Eyes are the interface between the outside world and our brain's perceptions. Being the instrument of sight, and therefore a lot of our information, we rely on the functions of our eyes quite obsessively, and why wouldn't we? They make it possible to observe our beautiful world and really appreciate different species and the unique characteristics they hold - like their eyes.
Evolution of the Eye
Since eyes do not fossilize very well, we cannot exactly depict the changes in eyes as we can with the evolution of, let's say, legs and what not. What scientists can do, and what they have done, is re-create the most likely plan of the evolution of eyes. This includes the development of light sensitive cells which, over thousands of generations and under the guidelines of natural selection, allowed the development of the eye. Sounds simple? Not quite. There are no 100% accurate models for the eye, though scientists believe they have come close.
One of the best explanations derive from the first animals that have what resembles an eye. These creatures lived about 600 million years ago, with not so much an eye as light-sensitive genes called "opsins". The Hydra is a freshwater cnidarian similar to corals and jellyfish. It's body is coated with opsins, which scientists believe gave it an advantage in capturing prey, and keeping its distance from predators likewise. With the discovery of this animal, latest researches are naming it the possible origin of vision.
Biologist Todd Oakley at UC Santa Barbara says that this new development, "show[s] very clearly that specific mutational changes in a particular duplicated gene (opsin) allowed the new genes to interact with different proteins in new ways. Today, these different interactions underlie the genetic machinery of vision, which is different in various animal groups.”
Hydras have no eyes or light-receptive organs, but they have the genetic pathways to be able to sense light, allowing scientists to more accurately model the evolution of the eye.
Basic Structure and Function of the EyeThe basic eye is anything but basic. Instead, it is very complex, constantly adjusting to surroundings and to the amount of light it lets in. Though the intricate workings of an eye contain several components, the ones we'll discuss today are the pupil and the iris.
The pupil is the point in which light enters the eye and results in the mind conjuring an image. The larger the pupil, the more sunlight shines through. The evolution of the pupil lies in the idea of "survival of the fitter", better known as Darwin's Theory. Differences in circumstances and in surroundings determine not only mundane physical characteristics, but how we use our eyes as well. The pupil is involuntarily controlled by the iris, which constricts and dilates in order to regulate the amount of light that enters the cornea.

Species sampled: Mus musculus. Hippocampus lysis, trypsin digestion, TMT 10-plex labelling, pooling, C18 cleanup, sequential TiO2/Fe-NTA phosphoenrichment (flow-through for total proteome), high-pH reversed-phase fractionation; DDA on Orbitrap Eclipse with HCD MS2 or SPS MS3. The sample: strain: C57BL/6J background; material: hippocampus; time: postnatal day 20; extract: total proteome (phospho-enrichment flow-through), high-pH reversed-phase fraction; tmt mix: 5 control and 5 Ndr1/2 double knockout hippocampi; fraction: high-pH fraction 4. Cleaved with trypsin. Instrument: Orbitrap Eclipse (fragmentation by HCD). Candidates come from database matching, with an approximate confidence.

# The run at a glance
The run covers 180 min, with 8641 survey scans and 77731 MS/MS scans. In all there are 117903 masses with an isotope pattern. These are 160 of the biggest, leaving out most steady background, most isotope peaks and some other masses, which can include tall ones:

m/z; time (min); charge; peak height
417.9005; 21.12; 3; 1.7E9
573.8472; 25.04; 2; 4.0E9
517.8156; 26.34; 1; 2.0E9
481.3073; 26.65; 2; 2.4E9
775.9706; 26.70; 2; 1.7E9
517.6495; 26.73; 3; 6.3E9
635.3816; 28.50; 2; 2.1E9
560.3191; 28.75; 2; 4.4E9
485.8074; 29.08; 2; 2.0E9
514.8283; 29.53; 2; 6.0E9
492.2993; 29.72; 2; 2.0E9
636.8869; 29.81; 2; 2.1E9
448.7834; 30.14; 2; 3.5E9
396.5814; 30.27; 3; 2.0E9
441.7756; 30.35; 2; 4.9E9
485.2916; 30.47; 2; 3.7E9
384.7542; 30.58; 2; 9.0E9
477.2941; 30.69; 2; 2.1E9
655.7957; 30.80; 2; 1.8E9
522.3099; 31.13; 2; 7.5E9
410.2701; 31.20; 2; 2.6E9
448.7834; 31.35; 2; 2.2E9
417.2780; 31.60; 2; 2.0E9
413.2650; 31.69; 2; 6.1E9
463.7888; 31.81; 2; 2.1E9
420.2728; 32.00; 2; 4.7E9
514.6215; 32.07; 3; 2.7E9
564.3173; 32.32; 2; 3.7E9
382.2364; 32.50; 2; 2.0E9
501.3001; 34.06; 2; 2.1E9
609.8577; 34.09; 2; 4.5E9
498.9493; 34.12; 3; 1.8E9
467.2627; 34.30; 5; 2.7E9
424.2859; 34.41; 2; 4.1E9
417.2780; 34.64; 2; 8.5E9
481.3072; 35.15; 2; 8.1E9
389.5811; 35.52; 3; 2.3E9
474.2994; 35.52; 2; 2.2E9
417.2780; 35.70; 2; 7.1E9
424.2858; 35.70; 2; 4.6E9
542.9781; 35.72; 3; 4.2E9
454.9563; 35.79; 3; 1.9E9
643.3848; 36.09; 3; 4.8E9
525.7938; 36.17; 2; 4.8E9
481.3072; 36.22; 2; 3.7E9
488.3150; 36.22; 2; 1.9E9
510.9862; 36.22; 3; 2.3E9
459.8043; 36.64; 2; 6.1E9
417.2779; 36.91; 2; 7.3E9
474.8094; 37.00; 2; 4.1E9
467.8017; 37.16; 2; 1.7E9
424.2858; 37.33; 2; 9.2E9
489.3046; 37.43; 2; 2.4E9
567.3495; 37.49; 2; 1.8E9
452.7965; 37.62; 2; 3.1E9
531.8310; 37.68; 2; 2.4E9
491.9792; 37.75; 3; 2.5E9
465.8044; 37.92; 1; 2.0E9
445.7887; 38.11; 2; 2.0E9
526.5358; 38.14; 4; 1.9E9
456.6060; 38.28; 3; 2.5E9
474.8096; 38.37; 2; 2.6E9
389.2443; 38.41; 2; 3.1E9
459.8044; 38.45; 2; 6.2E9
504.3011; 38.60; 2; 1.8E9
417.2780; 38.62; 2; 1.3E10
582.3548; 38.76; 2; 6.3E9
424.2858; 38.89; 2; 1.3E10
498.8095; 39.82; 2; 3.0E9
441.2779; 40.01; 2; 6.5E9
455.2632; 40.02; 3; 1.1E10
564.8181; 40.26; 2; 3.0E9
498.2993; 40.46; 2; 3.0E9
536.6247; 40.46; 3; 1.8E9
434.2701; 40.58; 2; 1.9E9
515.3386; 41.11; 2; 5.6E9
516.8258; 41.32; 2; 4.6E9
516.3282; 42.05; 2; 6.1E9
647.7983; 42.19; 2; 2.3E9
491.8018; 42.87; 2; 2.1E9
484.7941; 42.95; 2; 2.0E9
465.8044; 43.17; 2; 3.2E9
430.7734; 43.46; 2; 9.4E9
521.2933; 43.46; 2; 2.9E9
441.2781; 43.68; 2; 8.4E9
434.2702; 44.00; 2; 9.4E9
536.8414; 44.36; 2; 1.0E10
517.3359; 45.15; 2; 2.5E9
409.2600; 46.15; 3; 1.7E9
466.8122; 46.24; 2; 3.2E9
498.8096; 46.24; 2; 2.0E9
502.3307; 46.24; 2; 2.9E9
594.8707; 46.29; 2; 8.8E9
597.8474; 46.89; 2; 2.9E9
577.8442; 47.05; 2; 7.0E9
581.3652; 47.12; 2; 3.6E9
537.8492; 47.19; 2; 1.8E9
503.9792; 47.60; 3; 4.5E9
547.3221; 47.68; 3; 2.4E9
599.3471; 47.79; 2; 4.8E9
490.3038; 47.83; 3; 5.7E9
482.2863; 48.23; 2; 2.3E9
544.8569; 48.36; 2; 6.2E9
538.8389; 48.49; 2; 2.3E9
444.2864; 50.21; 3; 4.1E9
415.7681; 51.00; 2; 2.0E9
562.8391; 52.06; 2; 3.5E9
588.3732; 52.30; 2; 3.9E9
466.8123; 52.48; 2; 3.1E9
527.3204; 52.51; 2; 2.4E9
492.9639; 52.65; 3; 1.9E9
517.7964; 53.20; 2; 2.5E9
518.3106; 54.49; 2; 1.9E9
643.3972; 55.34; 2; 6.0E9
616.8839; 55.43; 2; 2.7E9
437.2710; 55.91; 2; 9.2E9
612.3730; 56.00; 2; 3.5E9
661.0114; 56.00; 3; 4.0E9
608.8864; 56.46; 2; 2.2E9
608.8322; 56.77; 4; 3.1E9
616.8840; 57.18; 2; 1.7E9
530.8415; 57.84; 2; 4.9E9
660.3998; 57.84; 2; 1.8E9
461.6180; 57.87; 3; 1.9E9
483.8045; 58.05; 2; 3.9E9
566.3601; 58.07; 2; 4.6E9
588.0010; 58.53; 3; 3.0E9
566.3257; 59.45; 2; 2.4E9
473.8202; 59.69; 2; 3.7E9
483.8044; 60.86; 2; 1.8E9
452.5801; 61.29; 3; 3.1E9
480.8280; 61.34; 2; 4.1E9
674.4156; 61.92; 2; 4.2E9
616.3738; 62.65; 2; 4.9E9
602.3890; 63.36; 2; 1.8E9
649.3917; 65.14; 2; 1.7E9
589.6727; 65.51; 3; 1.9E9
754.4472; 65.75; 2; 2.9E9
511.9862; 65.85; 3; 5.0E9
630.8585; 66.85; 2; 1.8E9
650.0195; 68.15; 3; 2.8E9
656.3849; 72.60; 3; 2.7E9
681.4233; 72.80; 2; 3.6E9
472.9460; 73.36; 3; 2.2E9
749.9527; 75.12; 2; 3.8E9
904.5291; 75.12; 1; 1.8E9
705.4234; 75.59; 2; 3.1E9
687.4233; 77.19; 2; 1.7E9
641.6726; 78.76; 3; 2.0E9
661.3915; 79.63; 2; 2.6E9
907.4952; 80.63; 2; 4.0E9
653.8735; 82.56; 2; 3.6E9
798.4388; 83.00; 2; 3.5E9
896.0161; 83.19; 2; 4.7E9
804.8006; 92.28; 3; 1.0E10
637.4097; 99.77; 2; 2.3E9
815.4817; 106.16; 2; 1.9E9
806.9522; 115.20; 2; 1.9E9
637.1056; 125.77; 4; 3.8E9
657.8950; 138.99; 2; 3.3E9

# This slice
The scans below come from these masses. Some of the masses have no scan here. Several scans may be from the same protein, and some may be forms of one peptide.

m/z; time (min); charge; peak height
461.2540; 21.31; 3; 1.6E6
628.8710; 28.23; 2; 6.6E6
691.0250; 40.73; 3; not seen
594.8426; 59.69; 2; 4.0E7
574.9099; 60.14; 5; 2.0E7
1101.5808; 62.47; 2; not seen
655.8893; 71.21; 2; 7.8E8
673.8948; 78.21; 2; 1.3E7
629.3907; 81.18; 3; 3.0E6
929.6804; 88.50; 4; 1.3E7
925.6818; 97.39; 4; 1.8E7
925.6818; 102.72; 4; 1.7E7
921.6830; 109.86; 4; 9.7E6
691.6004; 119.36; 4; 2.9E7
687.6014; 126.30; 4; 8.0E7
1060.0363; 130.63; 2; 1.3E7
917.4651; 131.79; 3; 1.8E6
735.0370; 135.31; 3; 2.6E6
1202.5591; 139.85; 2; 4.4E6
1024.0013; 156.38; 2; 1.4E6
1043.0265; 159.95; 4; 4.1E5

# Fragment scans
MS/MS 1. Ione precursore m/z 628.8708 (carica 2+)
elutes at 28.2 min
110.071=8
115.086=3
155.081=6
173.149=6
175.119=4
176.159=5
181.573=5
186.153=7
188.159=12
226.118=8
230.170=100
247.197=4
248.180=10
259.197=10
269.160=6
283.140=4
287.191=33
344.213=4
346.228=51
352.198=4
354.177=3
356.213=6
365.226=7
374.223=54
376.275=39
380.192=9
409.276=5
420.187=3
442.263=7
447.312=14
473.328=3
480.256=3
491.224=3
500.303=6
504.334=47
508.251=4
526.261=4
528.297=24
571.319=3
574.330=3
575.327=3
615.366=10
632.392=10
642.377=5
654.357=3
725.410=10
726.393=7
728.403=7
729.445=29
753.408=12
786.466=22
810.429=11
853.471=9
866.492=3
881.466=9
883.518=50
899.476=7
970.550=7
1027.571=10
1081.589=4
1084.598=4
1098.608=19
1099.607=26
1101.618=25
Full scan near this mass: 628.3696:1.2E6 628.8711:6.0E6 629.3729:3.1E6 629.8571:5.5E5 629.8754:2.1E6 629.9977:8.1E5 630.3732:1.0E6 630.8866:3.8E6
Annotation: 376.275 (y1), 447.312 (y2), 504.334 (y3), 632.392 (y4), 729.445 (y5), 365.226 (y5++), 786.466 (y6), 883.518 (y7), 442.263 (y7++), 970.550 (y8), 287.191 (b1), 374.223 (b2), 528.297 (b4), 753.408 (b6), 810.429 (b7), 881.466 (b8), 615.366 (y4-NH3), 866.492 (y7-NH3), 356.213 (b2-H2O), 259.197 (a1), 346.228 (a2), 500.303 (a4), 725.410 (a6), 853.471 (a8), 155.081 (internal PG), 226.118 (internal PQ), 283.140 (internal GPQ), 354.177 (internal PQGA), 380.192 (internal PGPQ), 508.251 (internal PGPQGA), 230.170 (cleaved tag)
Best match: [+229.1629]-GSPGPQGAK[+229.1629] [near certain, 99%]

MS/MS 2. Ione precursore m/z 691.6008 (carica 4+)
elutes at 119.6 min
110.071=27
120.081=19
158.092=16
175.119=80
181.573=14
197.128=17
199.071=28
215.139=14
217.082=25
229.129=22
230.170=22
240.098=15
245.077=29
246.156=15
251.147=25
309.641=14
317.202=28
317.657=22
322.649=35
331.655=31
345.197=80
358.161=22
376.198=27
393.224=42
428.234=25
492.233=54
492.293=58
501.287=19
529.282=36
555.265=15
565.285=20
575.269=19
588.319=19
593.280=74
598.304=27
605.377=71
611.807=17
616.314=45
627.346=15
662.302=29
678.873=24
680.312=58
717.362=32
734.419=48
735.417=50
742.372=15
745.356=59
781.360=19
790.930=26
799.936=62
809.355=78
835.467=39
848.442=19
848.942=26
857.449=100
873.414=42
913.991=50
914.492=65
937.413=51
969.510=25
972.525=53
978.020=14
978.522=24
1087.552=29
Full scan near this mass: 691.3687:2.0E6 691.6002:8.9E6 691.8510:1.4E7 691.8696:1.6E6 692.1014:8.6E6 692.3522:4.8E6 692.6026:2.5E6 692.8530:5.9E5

The iris is the control center for light, controlling how much is let into the eye. When there is an abundance of light the iris adjusts by shrinking, allowing just enough light to be absorbed. Under darker circumstances, however, the iris expands to allow maximum light to be absorbed. The function of the iris is great proof of evolution by clearly defining which animals would survive better. Animals whose eyes could adapt to lighting variations could easily and under any circumstances avoid predators, and thus pass those genes on.
Variations in the structure of the eye have happened throughout evolutionary history. What causes these Differences? Why, Natural Selection, of course!
Pupils also come in types, depending on the purpose it may hold for the animal that contains it. For example, a species of animals who spends a majority of time in the sun usually have eyes with spherical pupils. Those who need be active during all times of day and night are better equipped with pupils which can easily vary or adjust, such as rectangular eyes. Common variations include:
Spherical: This is the typical pupil seen in the human species as well as in primates, canines, and the just of the animal kingdom. This type of pupil adapts well to the intensity of light during the day, though isn't necessarily proficient during nighttime outings. Useful in broad observations of carnivores and like predators.
Credit: University of Florida
Vertical Slit: Cats, many species of snakes, alligators and crocodiles possess these eyes. Although these types of pupils are a useful adaptation for nocturnal animals, the animals who usually have them are both active day AND night. Because of their exposure to daytime lights, this pupil allows protection of the retina in daylight glare.
Rectangular: Sheep, Goats, Octopuses and Toads have these rectangular shaped pupils. Typically classified as prey, these animals need to have a defense both day and night. But they don't have vertical slits due to their need to survey their surroundings more accurately. The narrower the pupil in relation to the horizon, the greater the accuracy of depth perception is in the peripheral vision of the animal. The perception of depth must be considered with these animals who spend their time evading predators in a rugged terrain.
"If eyes were made for seeing, then beauty is its own excuse for being." - Ralph Waldo Emerson